> expr := x^3+3*x^2-x+1;
> f := x-> x^2+2*x-6;Below is how NOT to enter a function:
> f(x) := x^2+2*x-6;The difference between expressions and functions are first the obvious, that expressions do not have to satisfy the definition of a function in the sense that for each input , there is a unique value . A function may be defined as an expression, but not all expressions can be defined as functions. The differences in Maple are numerous as you will see below when we evaluate the expression or function for a given value as well as when using the plot command.
> subs(x=2,expr); > eval(expr,x=2); > r:=sin(theta) + 8*theta^2; > subs(theta=Pi/2,r);In the subs command, the first argument tells Maple what you would like to substitute in for . The second argument tells Maple what expression you are substituting into. Note the difference in outputs when a whole number or fraction is entered compared to a decimal.
>g:=2*x/3; >subs(x=4,g); >eval(g,x=1/2); >subs(x=4.0,g);The evalf command is used when we want Maple to output the answer in decimal form. If this command is not used, the output to your Maple commands will be calculated analytically, where as the evalf command forces Maple to calculate the answers numerically. The evalf command has one essential argument, however a second argument can be added in order to tell how many digits we want to be in the answer as shown below. >evalf(eval(expr,x=Pi)); >evalf(eval(expr,x=Pi),20); In Maple, functions are much easier to evaluate than expressions. In order to evaluate the function at , simply type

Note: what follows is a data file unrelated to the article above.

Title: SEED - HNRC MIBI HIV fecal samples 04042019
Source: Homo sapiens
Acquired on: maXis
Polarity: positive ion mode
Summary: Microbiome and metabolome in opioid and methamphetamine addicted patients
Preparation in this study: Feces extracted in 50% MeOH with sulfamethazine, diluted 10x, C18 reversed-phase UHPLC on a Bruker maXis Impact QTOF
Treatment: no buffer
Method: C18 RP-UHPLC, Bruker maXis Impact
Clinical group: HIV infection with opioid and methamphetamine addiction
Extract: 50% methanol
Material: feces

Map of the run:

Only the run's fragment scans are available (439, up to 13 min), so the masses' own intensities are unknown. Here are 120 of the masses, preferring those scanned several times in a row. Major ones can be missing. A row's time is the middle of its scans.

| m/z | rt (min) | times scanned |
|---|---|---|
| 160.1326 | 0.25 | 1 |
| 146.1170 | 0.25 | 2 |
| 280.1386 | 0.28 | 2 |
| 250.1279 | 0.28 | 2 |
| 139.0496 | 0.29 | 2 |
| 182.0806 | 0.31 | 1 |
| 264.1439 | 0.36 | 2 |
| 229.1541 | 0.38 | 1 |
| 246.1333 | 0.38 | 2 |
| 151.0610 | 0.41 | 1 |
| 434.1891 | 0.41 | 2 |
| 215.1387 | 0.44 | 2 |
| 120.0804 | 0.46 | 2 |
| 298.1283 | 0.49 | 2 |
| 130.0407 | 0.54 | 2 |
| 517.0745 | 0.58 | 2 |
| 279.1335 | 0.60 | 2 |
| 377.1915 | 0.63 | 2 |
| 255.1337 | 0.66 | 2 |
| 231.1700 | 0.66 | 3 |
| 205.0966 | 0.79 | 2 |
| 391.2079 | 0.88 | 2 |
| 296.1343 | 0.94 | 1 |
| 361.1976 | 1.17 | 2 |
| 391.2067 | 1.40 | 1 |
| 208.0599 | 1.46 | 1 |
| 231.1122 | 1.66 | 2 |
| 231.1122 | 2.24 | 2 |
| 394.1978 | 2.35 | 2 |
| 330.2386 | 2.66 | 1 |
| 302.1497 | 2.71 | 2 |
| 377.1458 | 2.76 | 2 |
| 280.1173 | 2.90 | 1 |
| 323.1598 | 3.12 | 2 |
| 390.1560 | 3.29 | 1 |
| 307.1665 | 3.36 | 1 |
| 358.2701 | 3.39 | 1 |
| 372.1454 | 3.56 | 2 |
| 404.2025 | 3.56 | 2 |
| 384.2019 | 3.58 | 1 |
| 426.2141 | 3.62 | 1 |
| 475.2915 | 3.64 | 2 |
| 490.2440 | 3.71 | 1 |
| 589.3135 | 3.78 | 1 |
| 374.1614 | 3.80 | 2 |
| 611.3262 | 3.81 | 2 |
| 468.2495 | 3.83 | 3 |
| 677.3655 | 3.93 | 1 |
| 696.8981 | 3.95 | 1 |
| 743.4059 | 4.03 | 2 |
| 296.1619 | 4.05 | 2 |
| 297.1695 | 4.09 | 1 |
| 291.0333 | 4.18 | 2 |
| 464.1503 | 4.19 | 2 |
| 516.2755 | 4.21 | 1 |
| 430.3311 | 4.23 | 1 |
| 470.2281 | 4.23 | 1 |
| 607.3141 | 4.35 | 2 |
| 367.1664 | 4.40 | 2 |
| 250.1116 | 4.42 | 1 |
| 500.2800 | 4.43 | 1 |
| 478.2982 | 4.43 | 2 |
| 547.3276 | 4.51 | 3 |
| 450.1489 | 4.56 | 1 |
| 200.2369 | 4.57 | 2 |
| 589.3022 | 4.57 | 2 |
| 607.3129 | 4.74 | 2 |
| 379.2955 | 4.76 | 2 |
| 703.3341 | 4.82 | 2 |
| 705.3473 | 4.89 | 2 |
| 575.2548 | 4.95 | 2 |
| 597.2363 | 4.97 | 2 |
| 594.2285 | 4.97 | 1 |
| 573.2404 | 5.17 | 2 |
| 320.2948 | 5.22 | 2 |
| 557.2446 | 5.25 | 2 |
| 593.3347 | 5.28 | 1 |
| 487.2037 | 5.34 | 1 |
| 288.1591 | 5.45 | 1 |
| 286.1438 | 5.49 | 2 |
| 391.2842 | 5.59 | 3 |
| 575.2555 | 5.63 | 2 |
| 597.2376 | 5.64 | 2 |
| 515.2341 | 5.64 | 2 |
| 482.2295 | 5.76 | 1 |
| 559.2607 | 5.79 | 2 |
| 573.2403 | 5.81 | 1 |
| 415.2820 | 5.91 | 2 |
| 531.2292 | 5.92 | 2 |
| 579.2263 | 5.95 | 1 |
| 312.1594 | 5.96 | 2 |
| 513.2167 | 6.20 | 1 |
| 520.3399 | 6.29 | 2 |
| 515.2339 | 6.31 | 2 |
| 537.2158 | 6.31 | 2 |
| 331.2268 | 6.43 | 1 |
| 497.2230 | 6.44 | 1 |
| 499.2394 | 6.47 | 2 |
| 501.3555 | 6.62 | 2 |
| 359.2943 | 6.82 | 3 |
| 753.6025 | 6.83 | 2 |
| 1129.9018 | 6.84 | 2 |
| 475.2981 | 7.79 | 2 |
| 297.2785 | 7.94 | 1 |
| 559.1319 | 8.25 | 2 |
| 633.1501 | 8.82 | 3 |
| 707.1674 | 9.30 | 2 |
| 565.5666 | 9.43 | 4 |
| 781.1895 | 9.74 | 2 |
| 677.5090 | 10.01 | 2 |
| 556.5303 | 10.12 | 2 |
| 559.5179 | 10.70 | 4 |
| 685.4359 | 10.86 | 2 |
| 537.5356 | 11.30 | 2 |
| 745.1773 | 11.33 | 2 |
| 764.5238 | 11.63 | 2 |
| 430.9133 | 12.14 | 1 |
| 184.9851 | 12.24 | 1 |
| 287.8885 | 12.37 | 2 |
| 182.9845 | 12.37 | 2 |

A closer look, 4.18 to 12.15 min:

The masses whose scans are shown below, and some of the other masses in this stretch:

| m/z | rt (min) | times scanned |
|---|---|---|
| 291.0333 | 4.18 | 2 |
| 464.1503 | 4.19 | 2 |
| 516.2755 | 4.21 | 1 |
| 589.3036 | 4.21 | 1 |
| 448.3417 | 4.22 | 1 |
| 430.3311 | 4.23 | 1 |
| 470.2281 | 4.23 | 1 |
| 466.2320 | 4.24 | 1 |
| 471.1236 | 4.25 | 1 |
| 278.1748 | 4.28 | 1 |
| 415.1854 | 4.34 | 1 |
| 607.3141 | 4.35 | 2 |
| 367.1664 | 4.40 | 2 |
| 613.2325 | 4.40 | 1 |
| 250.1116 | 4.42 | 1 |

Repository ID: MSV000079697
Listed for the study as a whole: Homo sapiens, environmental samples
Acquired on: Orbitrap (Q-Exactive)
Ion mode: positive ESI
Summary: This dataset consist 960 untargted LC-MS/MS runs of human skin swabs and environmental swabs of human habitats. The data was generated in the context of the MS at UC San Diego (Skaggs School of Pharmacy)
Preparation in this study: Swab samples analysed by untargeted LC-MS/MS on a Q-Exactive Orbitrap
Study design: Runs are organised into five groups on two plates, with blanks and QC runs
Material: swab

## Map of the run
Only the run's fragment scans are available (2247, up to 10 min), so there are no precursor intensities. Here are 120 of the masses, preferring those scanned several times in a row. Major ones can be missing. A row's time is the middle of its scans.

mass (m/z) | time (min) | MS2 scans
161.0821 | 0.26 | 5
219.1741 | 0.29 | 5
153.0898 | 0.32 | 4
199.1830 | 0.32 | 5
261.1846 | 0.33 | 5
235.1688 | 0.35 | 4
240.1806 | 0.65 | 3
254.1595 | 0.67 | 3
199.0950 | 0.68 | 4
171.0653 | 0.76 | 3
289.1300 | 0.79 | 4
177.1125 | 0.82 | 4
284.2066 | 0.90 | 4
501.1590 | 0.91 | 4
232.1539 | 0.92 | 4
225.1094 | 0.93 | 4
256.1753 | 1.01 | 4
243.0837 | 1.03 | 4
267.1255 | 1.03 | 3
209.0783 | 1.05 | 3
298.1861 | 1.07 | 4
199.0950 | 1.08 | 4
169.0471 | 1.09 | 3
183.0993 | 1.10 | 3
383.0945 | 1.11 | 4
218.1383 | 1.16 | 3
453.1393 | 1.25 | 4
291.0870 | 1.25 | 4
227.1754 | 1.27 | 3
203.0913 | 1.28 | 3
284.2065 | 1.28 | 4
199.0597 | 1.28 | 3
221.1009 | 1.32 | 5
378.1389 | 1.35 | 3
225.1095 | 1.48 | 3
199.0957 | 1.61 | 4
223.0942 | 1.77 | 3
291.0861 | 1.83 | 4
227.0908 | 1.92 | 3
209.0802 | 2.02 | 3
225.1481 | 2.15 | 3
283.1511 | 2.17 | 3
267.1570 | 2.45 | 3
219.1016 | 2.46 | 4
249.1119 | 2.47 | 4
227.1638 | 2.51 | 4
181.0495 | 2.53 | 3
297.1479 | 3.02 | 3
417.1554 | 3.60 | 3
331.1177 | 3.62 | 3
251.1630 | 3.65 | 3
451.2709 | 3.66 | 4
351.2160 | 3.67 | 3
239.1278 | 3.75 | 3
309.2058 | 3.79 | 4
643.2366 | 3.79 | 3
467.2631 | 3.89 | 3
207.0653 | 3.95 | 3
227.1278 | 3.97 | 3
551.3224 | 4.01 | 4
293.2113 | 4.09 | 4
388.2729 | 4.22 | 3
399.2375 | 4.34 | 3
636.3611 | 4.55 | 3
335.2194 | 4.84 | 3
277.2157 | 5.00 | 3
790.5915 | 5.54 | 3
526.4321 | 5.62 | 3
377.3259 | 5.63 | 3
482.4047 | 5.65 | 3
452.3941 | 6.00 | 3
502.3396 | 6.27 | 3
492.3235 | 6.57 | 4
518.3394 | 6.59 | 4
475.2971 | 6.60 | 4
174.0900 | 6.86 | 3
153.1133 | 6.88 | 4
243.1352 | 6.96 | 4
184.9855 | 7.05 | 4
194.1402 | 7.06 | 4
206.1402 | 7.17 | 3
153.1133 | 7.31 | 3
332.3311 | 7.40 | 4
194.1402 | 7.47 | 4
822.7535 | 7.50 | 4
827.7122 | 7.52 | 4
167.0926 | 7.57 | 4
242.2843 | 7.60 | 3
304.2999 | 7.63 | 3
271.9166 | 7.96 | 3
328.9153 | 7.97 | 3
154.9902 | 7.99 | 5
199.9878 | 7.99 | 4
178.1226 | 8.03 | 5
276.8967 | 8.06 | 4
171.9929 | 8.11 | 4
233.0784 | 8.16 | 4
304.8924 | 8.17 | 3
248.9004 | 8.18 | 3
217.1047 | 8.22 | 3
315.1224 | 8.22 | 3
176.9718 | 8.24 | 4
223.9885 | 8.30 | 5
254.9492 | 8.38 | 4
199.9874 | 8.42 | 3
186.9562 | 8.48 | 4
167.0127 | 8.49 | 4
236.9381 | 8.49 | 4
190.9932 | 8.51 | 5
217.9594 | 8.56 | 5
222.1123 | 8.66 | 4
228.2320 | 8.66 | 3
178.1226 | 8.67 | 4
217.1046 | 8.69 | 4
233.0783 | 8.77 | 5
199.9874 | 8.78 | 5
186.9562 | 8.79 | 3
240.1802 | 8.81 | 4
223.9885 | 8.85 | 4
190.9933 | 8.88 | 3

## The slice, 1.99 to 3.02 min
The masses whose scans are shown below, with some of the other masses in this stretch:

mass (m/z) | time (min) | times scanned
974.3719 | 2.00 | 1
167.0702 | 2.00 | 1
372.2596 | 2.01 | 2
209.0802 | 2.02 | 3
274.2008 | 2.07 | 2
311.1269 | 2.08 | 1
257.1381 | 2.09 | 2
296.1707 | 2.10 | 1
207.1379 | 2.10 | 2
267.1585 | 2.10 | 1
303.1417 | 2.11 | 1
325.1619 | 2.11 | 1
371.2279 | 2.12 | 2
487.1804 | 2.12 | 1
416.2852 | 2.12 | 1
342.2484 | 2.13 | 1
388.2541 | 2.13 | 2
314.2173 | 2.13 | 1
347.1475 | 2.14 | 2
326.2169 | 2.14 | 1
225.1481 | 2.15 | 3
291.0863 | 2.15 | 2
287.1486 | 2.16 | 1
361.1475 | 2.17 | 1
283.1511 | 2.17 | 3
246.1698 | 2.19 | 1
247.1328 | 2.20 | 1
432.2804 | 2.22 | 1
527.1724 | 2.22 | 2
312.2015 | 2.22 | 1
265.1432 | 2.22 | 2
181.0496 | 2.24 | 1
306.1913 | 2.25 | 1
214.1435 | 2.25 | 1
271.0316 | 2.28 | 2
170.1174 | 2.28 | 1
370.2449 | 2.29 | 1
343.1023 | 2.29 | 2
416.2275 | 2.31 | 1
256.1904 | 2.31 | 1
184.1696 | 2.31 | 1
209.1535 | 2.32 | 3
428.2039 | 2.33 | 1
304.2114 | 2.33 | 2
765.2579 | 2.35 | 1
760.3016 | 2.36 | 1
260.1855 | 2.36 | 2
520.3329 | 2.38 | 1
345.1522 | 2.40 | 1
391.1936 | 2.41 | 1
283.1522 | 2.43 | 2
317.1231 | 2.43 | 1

> f(2);
> g := 9*x^2-14; > h:=-x^2; > plot([g,h],x=-2..2); > solve(g=h,x);The plot shows that there are two intersection points and the solve command finds both values.It is good to get into the habit of naming your output so you can use it in a later command. Giving the values a name makes it easy to plug them into the function to find the values.
> ip:=solve(g=h,x);Since there are two values called , use [ ] to call up the one you want.
> eval(g,x=ip[1]); > eval(h,x=ip[2]);Therefore the two intersection points are and . This seems like the answer shown on the graph.
> j:=x->2*x^3-15*x^2-2*x+5; > k:=x->-50; > plot([j(x),k(x)],x=-3..8);The graph shows there should be three answers.
> solve(j(x)=k(x),x);That is some scary output! So instead of using the algebraic solve try the numerical fsolve.
> fsolve(j(x)=k(x),x);
> f:=theta->-1/2*theta+sin(theta); > plot(f(theta),theta=-8*Pi..8*Pi); > solve(f(theta)=0,theta);Wow, what is that?!?! We know from the graph that there should be three answers and solve wasn't a great option so try fsolve again.
> fsolve(f(theta)=0,theta);Where are the other two answers!? This is actually how fsolve usually works. It shoots for one answer and only gives that one. But you can tell fsolve where to look by getting an idea from the graph and typing that domain into the fsolve command.
> a:=fsolve(f(theta)=0,theta=-5..-1); > b:=fsolve(f(theta)=0,theta=-1..1); > c:=fsolve(f(theta)=0,theta=1..5);To find the values just plug in the names of the values.
> f(a); > f(b); > f(c);(Of course the y-values are zero!)
> with(plots): > f:=(x,y)->x^2+y^2; > plot3d(f(x,y),x=-5..5,y=-5..5); > f(2,1); > surf:=x^2+y^2+z^2=9; > with(plots): > implicitplot3d(surf,x=-5..5,y=-5..5,z=-5..5); > solve(eval(surf,{x=2,y=1}),z);